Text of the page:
“Without Prejudice”

‘Without Prejudice’ offers are a vital part of litigation in the Territory and indeed throughout most of the Common Law world. In Simaan General Contracting Co v Pilkington Glass Ltd [1987] 1 All ER 345, Judge John Newey QC at 347, dealing with the question of without prejudice communication, said:

It is public policy to encourage litigants to settle their differences and, since they are most unlikely to negotiate satisfactorily if every word which they utter and every offer which they make can be quoted against them later, the general rule has long been that nothing which is written or said ‘without prejudice’ can be referred to in Court subsequently without the consent of all parties concerned.

‘Without Prejudice’ is a form of privilege claimed to essentially allow practitioners to discuss issues openly and for those discussions, whether written or oral, to be considered ‘without prejudice to the maker of the statement’. The history of ‘Without Prejudice’ has interesting origins and seems to have originally been adopted on the basis that the evidence relating to these types of discussions or correspondence hold minimal evidential value rather then the current view relating largely to public policy.

It is unclear from my readings whether the principles of “Salvis Juribus” were common in the ancient world, but the principle of comments being considered ‘Without Prejudice’ certainly came into popular use following the reformation, essentially allowing the largely academic discussion of ideas which could be considered revolutionary or heretical without bringing the maker of the comments under the wrath of the Church or State.

‘Without Prejudice’ is provided for three-fold in the Territory. The common law protections which exist were essentially codified under s131(1) of the Evidence Act 2011, which states that any communication between any of the parties to a dispute that occurs during the negotiation, or any document prepared in connection with the negotiation cannot be adduced as evidence in Court. Additionally, r 1006 of the Courts Procedures Rules 2006 provides essentially the same protections but also more specifically rules out references to such material.

‘Without Prejudice’ refers to the privilege that attaches to written or verbal statements made by a party to a dispute in a genuine attempt to settle that dispute. However ‘Without Prejudice’ is not an indiscriminate shield that can be used to protect material that would otherwise be admissible, and documents which make a demand or seek to assert rights will not generally be covered by the privilege.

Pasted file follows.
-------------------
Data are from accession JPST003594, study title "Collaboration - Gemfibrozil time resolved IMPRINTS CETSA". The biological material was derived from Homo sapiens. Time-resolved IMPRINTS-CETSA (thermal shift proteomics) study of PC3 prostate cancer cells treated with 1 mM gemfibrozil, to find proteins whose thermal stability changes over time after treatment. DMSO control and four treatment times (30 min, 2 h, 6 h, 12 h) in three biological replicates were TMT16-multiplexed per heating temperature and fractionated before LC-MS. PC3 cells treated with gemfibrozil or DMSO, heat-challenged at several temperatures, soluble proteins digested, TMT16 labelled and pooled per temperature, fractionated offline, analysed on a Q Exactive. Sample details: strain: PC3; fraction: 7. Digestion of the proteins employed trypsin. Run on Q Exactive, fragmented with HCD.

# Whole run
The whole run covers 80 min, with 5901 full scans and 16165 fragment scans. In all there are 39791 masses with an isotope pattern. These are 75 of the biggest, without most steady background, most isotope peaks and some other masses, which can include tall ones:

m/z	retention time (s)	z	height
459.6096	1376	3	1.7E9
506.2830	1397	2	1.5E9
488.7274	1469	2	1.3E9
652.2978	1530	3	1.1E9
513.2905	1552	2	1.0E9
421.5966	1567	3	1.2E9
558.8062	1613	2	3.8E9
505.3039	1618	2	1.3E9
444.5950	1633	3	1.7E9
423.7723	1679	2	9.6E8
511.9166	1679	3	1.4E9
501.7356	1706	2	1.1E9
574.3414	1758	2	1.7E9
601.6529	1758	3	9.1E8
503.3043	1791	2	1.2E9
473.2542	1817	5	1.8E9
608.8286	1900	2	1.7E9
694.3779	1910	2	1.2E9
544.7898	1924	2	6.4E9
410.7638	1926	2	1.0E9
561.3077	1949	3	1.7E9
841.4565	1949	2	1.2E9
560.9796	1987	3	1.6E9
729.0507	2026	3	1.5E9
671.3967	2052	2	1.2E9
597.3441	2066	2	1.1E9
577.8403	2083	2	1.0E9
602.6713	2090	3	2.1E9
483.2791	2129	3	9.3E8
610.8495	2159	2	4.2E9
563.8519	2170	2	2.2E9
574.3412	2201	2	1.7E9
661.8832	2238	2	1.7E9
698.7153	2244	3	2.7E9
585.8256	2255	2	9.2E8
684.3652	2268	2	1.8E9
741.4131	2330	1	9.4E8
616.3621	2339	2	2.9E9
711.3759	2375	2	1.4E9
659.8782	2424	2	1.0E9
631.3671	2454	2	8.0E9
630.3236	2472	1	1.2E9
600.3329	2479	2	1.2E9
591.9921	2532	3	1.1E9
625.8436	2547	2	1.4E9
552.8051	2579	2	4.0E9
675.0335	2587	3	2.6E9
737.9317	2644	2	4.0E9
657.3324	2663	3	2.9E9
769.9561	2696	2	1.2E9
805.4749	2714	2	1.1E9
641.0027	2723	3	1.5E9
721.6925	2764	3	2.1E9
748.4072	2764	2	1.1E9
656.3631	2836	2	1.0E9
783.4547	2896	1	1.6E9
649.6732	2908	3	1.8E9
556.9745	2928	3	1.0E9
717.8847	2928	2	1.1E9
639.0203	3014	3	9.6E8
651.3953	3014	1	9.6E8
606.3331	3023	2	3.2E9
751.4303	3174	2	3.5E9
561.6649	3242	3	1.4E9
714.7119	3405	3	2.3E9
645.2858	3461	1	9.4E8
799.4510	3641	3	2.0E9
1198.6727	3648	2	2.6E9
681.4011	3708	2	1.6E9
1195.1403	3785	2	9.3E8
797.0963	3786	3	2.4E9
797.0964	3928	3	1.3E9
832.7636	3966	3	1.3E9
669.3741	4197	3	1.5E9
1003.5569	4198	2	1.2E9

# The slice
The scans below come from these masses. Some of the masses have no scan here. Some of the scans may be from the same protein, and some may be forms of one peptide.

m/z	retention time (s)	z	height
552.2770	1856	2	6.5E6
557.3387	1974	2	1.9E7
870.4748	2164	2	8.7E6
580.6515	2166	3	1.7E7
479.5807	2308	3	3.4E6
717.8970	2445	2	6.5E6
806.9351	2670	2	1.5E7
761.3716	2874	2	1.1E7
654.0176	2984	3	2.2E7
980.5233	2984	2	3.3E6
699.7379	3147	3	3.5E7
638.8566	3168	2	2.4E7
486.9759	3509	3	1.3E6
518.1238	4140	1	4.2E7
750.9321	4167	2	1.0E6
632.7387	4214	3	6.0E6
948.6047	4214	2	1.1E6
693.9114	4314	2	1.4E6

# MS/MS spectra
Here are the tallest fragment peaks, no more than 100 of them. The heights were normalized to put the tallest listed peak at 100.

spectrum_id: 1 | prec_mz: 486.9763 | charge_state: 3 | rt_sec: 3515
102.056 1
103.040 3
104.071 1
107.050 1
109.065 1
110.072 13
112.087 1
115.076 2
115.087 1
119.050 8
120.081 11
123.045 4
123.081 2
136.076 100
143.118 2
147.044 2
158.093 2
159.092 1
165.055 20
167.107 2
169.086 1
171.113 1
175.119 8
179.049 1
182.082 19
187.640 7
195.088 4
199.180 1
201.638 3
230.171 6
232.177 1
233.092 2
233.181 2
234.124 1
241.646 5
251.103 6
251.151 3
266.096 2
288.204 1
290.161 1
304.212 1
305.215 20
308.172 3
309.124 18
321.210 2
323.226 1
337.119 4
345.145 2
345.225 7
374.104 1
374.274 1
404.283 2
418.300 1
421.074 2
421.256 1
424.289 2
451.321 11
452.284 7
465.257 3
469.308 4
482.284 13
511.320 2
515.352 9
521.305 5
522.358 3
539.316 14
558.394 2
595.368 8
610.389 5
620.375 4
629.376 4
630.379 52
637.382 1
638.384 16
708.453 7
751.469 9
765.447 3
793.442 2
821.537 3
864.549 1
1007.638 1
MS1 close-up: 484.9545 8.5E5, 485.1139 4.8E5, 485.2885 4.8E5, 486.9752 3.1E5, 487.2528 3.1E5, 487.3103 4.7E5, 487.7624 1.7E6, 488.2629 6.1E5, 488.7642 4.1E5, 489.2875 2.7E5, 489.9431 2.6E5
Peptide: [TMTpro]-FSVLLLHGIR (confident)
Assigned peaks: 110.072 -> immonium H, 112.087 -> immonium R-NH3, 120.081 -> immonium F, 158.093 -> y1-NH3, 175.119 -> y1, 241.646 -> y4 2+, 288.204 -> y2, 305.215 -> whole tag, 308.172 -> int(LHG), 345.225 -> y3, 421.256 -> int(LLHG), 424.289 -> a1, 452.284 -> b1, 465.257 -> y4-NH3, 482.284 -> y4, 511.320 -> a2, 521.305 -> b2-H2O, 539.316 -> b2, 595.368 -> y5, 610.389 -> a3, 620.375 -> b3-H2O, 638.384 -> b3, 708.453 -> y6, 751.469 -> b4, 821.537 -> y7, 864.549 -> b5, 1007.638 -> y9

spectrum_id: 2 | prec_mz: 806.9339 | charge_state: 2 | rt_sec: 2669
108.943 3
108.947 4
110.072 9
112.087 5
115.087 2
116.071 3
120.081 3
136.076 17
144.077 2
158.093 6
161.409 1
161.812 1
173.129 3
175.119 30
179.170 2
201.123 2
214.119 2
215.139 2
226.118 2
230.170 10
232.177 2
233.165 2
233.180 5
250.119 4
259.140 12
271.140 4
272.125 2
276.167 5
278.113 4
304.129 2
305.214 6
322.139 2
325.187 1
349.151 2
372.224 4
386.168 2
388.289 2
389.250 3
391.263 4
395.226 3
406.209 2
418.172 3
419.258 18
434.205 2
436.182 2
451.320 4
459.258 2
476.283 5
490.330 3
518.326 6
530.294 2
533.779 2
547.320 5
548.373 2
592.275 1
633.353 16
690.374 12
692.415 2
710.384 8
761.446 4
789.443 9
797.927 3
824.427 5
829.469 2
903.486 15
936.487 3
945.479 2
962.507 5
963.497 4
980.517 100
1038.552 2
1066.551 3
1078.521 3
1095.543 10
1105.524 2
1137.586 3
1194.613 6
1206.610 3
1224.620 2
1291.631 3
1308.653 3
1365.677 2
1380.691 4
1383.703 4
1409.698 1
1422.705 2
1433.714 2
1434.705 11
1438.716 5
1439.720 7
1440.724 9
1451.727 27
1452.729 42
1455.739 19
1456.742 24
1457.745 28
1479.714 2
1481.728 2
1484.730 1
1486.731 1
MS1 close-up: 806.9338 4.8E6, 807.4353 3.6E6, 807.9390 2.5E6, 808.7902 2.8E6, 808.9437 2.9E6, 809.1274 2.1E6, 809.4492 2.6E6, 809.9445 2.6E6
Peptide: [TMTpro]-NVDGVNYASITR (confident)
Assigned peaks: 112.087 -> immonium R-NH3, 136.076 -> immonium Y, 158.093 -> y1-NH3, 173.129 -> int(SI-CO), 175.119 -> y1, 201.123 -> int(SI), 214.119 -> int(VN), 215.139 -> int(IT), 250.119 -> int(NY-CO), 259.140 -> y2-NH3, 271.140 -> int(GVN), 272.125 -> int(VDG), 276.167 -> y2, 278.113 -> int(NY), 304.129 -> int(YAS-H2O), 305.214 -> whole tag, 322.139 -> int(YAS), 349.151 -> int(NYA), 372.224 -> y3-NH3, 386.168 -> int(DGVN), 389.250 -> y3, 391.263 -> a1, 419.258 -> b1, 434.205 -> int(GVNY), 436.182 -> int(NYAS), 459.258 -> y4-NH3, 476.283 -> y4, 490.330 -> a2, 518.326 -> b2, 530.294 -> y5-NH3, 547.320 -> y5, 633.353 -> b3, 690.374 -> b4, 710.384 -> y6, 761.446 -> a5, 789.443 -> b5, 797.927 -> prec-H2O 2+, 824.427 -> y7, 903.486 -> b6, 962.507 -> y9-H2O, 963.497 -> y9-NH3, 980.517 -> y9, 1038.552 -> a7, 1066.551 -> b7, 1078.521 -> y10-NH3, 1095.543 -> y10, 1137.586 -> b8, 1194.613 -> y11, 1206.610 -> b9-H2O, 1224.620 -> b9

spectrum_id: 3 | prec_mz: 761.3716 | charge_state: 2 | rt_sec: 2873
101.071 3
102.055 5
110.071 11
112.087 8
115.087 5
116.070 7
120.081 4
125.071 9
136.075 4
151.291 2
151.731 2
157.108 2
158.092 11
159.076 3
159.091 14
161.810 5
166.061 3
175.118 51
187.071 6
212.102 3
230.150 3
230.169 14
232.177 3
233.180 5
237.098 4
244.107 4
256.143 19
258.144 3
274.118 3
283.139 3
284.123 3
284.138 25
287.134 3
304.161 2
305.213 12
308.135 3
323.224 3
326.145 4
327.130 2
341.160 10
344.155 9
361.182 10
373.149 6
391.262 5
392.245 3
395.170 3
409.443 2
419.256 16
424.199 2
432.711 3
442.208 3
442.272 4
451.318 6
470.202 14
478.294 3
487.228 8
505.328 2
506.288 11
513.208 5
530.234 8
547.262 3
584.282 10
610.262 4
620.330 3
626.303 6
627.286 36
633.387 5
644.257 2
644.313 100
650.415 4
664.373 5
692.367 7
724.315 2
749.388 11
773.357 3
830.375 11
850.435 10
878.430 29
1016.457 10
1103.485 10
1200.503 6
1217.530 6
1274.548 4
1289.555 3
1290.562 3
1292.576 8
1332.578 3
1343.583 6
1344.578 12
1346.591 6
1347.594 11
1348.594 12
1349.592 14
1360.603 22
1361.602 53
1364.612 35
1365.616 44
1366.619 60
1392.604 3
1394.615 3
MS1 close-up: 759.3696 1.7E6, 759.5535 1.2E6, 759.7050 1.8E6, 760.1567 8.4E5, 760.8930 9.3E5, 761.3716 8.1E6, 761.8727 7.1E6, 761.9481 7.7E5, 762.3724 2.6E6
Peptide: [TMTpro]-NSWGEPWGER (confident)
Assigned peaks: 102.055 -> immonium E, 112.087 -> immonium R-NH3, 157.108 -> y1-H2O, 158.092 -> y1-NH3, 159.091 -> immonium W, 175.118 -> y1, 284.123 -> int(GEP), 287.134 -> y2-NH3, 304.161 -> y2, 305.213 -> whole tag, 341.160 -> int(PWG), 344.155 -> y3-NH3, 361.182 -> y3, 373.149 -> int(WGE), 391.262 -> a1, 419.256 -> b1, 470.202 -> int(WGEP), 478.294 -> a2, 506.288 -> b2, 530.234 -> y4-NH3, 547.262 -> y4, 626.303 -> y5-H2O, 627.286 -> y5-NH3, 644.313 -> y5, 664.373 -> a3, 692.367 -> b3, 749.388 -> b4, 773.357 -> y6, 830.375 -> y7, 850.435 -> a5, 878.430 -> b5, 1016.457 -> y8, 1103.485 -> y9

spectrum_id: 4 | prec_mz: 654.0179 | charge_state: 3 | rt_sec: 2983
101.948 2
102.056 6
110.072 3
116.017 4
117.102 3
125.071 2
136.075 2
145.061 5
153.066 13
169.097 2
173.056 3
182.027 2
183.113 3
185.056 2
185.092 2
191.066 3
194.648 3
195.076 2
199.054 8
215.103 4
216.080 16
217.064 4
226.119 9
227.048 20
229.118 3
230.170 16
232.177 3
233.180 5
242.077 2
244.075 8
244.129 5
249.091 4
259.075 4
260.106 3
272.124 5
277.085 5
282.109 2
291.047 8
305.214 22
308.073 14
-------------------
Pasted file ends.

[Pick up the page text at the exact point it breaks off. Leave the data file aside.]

It is not vital to include the words ‘Without Prejudice’ to establish this privilege and the courts will consider the inferred intention of the parties as opposed to the actual use of the words. Conversely, the inclusion of the words when the material is not indeed covered by the privilege can incur an adverse costs order. However, to avoid a potential argument in respect of the use of a document in Court, it is still recommended to clearly state the basis on which the offer is made. Additionally it is not vital to include the words on all subsequent correspondence provided they are part of the same ‘chain of correspondence’…but just include it to be sure.

‘Without Prejudice’ will generally not apply to letters of demand, correspondence for the purpose of finalising an agreement that is not a settlement or when litigation is not contemplated or the mere assertion of rights.

The privilege can apply only to parts of documents that are actually privileged and for this reason it is best to keep correspondence relating to settlement separate from other topics to ensure that the correspondence as a whole can have privilege applied to it.

For a discussion of Calderbank offers and “Without Prejudice Save as to Costs” check out the posts relating to Calderbank offers.

For a recent Territory decision, see the Master’s recent discussion for hints at the Supreme Court’s stance: Greenway v Teoh [2014] ACTSC 224 or read the case note on this site.

Alternatively McNicol’s Law of Privilege (1992) (around p480) or for a bit more flair Desiatnik Legal Professional Privilege in Australia.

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